Any advice I’ve ever been given that’s actually resonated has boiled down to a variation on the same basic theme: Life is short. Stop wasting it.

It comes packaged in varying poetic guises, each profound or corny, depending on how receptive or cynical one is feeling. “Don’t borrow trouble” is my favorite, a solid distillation of “Sufficient unto the day is the evil thereof” from the Gospels. The poet Andrew Marvell addressed himself to his mistress with the persuasive “The grave’s a fine and private place, / But none, I think, do there embrace.” A million memes have bloomed from the Mary Oliver line “Tell me, what is it you plan to do / With your one wild and precious life?” The message is consistent and irrefutable: Memento mori. Remember you’re going to die. Or, if you prefer, YOLO.

I find all of these exhortations urgent and moving and also difficult to absorb. So I’m always grateful to hear the message again, to be reminded to be intentional about how I’m spending or wasting time. I had just such a reminder recently listening to a conversation between The Times’s David Marchese and the actress Anne Hathaway. David asks her about turning 40 and entering middle age. She said she was hesitant to mark this time in her life as the middle because she could get hit by a car later today. “We don’t know if this is middle age,” she says. “We don’t know anything.”

I myself am approaching a milestone birthday, one I’m trying not to think of as some kind of deadline or reckoning, and I welcomed Hathaway’s perspective on how we consider time. It’s easy to default into picturing one’s life as a timeline, to chart our progress along that line, certain we know where the beginning, middle and end are. Hathaway recalled a moment of awakening when, lost in stress, she realized: “You are taking your life for granted. You have no idea. Something could fall through the sky and that would be lights out for you.” Here you are, burning daylight and borrowing trouble and going gentle into that good night. Memento mori. Something could, at any moment, fall through the sky. If we really and truly understood that, how would today be different?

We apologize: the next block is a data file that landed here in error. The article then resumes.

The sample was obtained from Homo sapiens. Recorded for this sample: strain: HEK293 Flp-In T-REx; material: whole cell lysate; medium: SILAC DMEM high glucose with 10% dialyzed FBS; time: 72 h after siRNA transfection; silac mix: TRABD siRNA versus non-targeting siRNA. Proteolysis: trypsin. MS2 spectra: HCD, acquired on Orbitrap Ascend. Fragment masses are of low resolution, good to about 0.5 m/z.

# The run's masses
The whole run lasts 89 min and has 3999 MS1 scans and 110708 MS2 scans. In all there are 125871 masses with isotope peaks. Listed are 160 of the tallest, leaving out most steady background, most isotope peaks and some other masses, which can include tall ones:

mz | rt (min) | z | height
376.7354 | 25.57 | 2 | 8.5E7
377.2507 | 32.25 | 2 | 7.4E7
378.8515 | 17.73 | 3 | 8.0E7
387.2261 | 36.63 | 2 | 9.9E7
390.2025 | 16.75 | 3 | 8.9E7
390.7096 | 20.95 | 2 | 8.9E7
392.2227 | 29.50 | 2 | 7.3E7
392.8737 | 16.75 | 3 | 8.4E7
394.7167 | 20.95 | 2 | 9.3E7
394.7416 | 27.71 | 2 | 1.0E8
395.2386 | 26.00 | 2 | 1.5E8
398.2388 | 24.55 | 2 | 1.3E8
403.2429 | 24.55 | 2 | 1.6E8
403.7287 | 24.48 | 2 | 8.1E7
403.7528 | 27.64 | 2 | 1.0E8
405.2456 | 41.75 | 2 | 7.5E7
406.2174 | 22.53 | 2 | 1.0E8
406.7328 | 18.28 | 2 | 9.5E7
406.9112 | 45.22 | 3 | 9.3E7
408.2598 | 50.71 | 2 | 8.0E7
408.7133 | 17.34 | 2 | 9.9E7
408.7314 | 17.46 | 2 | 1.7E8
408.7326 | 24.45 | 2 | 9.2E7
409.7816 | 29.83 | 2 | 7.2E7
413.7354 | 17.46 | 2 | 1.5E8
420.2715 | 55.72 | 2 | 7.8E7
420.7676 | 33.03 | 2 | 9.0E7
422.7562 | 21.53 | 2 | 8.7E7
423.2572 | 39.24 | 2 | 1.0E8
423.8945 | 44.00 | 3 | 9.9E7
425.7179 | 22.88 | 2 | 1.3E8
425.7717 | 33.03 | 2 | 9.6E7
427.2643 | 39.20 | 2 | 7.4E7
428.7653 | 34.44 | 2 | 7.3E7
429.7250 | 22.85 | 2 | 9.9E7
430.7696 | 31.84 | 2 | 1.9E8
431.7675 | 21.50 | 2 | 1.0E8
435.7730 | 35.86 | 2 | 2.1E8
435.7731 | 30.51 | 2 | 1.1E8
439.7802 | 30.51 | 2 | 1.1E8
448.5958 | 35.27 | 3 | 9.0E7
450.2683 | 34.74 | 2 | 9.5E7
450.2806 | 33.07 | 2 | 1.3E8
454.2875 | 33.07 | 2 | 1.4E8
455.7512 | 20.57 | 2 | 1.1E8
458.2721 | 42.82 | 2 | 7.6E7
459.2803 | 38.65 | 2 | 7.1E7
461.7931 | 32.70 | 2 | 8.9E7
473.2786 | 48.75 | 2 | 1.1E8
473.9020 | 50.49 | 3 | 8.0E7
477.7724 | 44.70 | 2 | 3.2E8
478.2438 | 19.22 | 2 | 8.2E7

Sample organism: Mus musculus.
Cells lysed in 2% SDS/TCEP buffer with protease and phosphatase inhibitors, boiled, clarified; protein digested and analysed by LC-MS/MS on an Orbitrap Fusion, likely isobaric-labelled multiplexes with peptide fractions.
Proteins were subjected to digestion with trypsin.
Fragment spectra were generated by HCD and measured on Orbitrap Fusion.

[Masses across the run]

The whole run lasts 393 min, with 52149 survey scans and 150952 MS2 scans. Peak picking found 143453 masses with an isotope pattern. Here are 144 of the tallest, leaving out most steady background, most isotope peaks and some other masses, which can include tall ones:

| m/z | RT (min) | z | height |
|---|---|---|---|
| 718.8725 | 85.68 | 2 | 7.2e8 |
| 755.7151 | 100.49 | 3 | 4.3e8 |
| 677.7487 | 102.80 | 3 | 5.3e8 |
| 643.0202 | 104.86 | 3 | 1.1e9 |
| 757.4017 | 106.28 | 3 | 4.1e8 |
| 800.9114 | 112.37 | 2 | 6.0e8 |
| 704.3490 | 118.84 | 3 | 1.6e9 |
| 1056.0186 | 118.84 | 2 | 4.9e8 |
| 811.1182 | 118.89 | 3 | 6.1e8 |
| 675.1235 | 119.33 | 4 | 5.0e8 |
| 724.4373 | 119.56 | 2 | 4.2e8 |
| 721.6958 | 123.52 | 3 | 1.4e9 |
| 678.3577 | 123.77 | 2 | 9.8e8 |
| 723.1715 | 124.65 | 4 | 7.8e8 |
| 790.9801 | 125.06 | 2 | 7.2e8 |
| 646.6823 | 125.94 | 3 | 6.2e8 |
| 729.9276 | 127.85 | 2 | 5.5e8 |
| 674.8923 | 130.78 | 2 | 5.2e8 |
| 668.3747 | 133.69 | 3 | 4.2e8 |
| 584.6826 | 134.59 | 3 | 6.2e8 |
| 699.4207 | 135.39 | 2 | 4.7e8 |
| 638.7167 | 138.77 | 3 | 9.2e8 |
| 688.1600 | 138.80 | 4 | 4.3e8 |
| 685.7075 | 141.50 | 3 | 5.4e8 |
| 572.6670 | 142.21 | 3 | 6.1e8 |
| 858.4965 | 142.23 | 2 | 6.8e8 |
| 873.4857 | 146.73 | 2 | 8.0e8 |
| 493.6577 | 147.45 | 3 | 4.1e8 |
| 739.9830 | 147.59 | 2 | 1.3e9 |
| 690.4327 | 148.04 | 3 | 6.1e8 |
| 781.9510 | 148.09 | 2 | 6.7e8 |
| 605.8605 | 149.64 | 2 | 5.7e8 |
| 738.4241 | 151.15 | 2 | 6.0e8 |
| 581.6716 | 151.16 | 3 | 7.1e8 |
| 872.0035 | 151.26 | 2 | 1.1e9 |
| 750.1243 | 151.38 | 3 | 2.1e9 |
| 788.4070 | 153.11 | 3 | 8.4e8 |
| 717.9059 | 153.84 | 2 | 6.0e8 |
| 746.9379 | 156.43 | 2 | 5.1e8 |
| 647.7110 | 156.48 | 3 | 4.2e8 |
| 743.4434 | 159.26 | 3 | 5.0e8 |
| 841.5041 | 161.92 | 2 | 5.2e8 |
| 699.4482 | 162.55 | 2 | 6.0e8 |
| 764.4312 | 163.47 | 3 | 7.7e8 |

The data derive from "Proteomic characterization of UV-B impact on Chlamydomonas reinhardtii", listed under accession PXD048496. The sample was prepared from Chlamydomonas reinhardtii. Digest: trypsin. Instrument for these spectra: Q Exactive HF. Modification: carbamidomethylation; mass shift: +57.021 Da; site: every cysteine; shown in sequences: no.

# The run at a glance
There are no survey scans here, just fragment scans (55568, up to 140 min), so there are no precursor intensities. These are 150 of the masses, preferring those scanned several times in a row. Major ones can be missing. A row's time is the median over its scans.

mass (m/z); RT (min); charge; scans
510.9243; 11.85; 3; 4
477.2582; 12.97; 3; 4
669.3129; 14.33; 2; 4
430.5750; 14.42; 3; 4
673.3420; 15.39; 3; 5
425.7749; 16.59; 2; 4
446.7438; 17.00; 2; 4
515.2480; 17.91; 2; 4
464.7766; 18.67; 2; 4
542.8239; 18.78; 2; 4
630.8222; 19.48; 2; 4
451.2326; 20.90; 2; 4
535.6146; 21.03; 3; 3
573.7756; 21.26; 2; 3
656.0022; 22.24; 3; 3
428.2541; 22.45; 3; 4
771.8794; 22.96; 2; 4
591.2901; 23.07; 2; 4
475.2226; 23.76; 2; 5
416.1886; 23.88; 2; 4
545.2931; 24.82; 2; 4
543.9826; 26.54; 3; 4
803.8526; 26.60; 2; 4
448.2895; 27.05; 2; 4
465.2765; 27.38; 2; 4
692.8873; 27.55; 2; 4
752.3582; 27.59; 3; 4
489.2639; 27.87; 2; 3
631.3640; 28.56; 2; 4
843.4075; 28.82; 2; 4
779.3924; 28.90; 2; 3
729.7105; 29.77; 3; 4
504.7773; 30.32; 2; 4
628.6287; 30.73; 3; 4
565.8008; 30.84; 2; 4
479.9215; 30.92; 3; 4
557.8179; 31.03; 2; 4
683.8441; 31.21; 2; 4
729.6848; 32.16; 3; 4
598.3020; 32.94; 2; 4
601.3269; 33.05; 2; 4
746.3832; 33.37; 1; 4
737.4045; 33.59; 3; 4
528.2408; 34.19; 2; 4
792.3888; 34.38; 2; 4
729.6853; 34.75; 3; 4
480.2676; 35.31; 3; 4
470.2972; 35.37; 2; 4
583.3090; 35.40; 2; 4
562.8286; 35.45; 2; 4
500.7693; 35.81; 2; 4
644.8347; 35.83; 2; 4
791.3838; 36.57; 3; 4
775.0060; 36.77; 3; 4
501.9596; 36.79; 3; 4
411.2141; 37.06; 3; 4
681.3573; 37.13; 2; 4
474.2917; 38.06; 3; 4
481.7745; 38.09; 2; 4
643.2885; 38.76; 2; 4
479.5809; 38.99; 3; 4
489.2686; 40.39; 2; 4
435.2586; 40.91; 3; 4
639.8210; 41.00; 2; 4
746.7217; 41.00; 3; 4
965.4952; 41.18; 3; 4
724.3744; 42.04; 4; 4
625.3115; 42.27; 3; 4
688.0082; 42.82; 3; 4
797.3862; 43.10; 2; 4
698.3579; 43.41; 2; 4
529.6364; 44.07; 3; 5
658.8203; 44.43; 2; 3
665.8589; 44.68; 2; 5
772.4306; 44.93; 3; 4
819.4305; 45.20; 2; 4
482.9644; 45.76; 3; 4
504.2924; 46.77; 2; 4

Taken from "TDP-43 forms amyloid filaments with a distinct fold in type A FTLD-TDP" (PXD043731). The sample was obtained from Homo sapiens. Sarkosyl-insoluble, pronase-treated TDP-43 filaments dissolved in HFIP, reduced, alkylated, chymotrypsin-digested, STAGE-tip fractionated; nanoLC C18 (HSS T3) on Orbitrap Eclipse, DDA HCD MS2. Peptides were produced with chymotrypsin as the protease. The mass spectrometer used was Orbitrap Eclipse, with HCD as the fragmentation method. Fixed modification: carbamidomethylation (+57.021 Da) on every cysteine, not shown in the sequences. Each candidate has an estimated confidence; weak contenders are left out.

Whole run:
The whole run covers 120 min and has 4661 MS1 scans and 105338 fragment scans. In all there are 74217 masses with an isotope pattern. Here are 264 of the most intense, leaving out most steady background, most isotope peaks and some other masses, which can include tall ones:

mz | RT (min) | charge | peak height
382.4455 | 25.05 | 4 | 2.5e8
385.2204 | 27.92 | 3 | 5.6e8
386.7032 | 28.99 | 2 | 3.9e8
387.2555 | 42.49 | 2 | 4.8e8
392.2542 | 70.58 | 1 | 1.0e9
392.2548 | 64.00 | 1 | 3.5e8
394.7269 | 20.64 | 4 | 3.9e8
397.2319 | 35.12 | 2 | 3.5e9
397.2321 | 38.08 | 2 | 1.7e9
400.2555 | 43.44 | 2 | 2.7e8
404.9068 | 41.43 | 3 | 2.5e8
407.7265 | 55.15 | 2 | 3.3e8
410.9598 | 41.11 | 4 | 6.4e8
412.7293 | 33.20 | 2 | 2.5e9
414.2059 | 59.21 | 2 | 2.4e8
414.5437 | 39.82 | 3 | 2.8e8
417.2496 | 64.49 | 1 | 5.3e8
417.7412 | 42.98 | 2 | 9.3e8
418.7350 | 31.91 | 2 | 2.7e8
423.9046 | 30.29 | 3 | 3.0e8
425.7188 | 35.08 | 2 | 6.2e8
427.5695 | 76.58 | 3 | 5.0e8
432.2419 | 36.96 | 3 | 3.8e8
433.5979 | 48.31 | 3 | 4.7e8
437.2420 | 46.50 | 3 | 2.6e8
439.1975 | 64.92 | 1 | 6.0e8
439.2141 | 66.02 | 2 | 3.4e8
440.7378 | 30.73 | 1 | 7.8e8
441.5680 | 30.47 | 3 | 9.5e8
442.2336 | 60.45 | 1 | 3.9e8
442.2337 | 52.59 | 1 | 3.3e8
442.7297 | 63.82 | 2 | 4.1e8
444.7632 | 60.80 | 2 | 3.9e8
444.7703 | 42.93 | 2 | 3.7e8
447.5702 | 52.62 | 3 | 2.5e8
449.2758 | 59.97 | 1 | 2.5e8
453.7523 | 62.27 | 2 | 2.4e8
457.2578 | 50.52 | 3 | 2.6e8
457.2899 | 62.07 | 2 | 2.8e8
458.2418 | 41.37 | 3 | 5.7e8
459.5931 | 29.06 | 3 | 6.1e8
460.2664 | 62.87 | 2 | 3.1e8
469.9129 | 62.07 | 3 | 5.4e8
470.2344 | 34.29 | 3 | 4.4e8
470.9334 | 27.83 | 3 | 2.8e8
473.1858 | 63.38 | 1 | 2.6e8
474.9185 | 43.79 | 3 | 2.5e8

There are good books that dig into this: Ernest Becker’s “Denial of Death,” Oliver Burkeman’s “Four Thousand Weeks,” Stephen Levine’s “A Year to Live.” I’ve read them each more than once, periodic efforts to keep the fire under myself ablaze. Sometimes it burns so brightly I find myself hurrying through my life, another way of wasting time. On a recent revisiting of Levine’s book I found myself resentful of the time it was taking to read it: What if I was spending too much time considering how I’m spending my time? At that point, I probably was.

As David says in the interview, we know we can’t take for granted how much time we have left, but “internalizing that so that we can treat each day and moment of our lives like it could be the last, which would be the most powerful change we could make in our lives, is also maybe the hardest thing to actually do.” It’s one thing to intellectually understand the finitude of our lives and another to actually live it out. Whatever it takes to truly get it is worthwhile, whether it’s reading and rereading the same books, or talking it out with friends; whether it’s a meditation practice or a sticky note on your monitor or just paying close and compassionate attention to how you’re spending your time.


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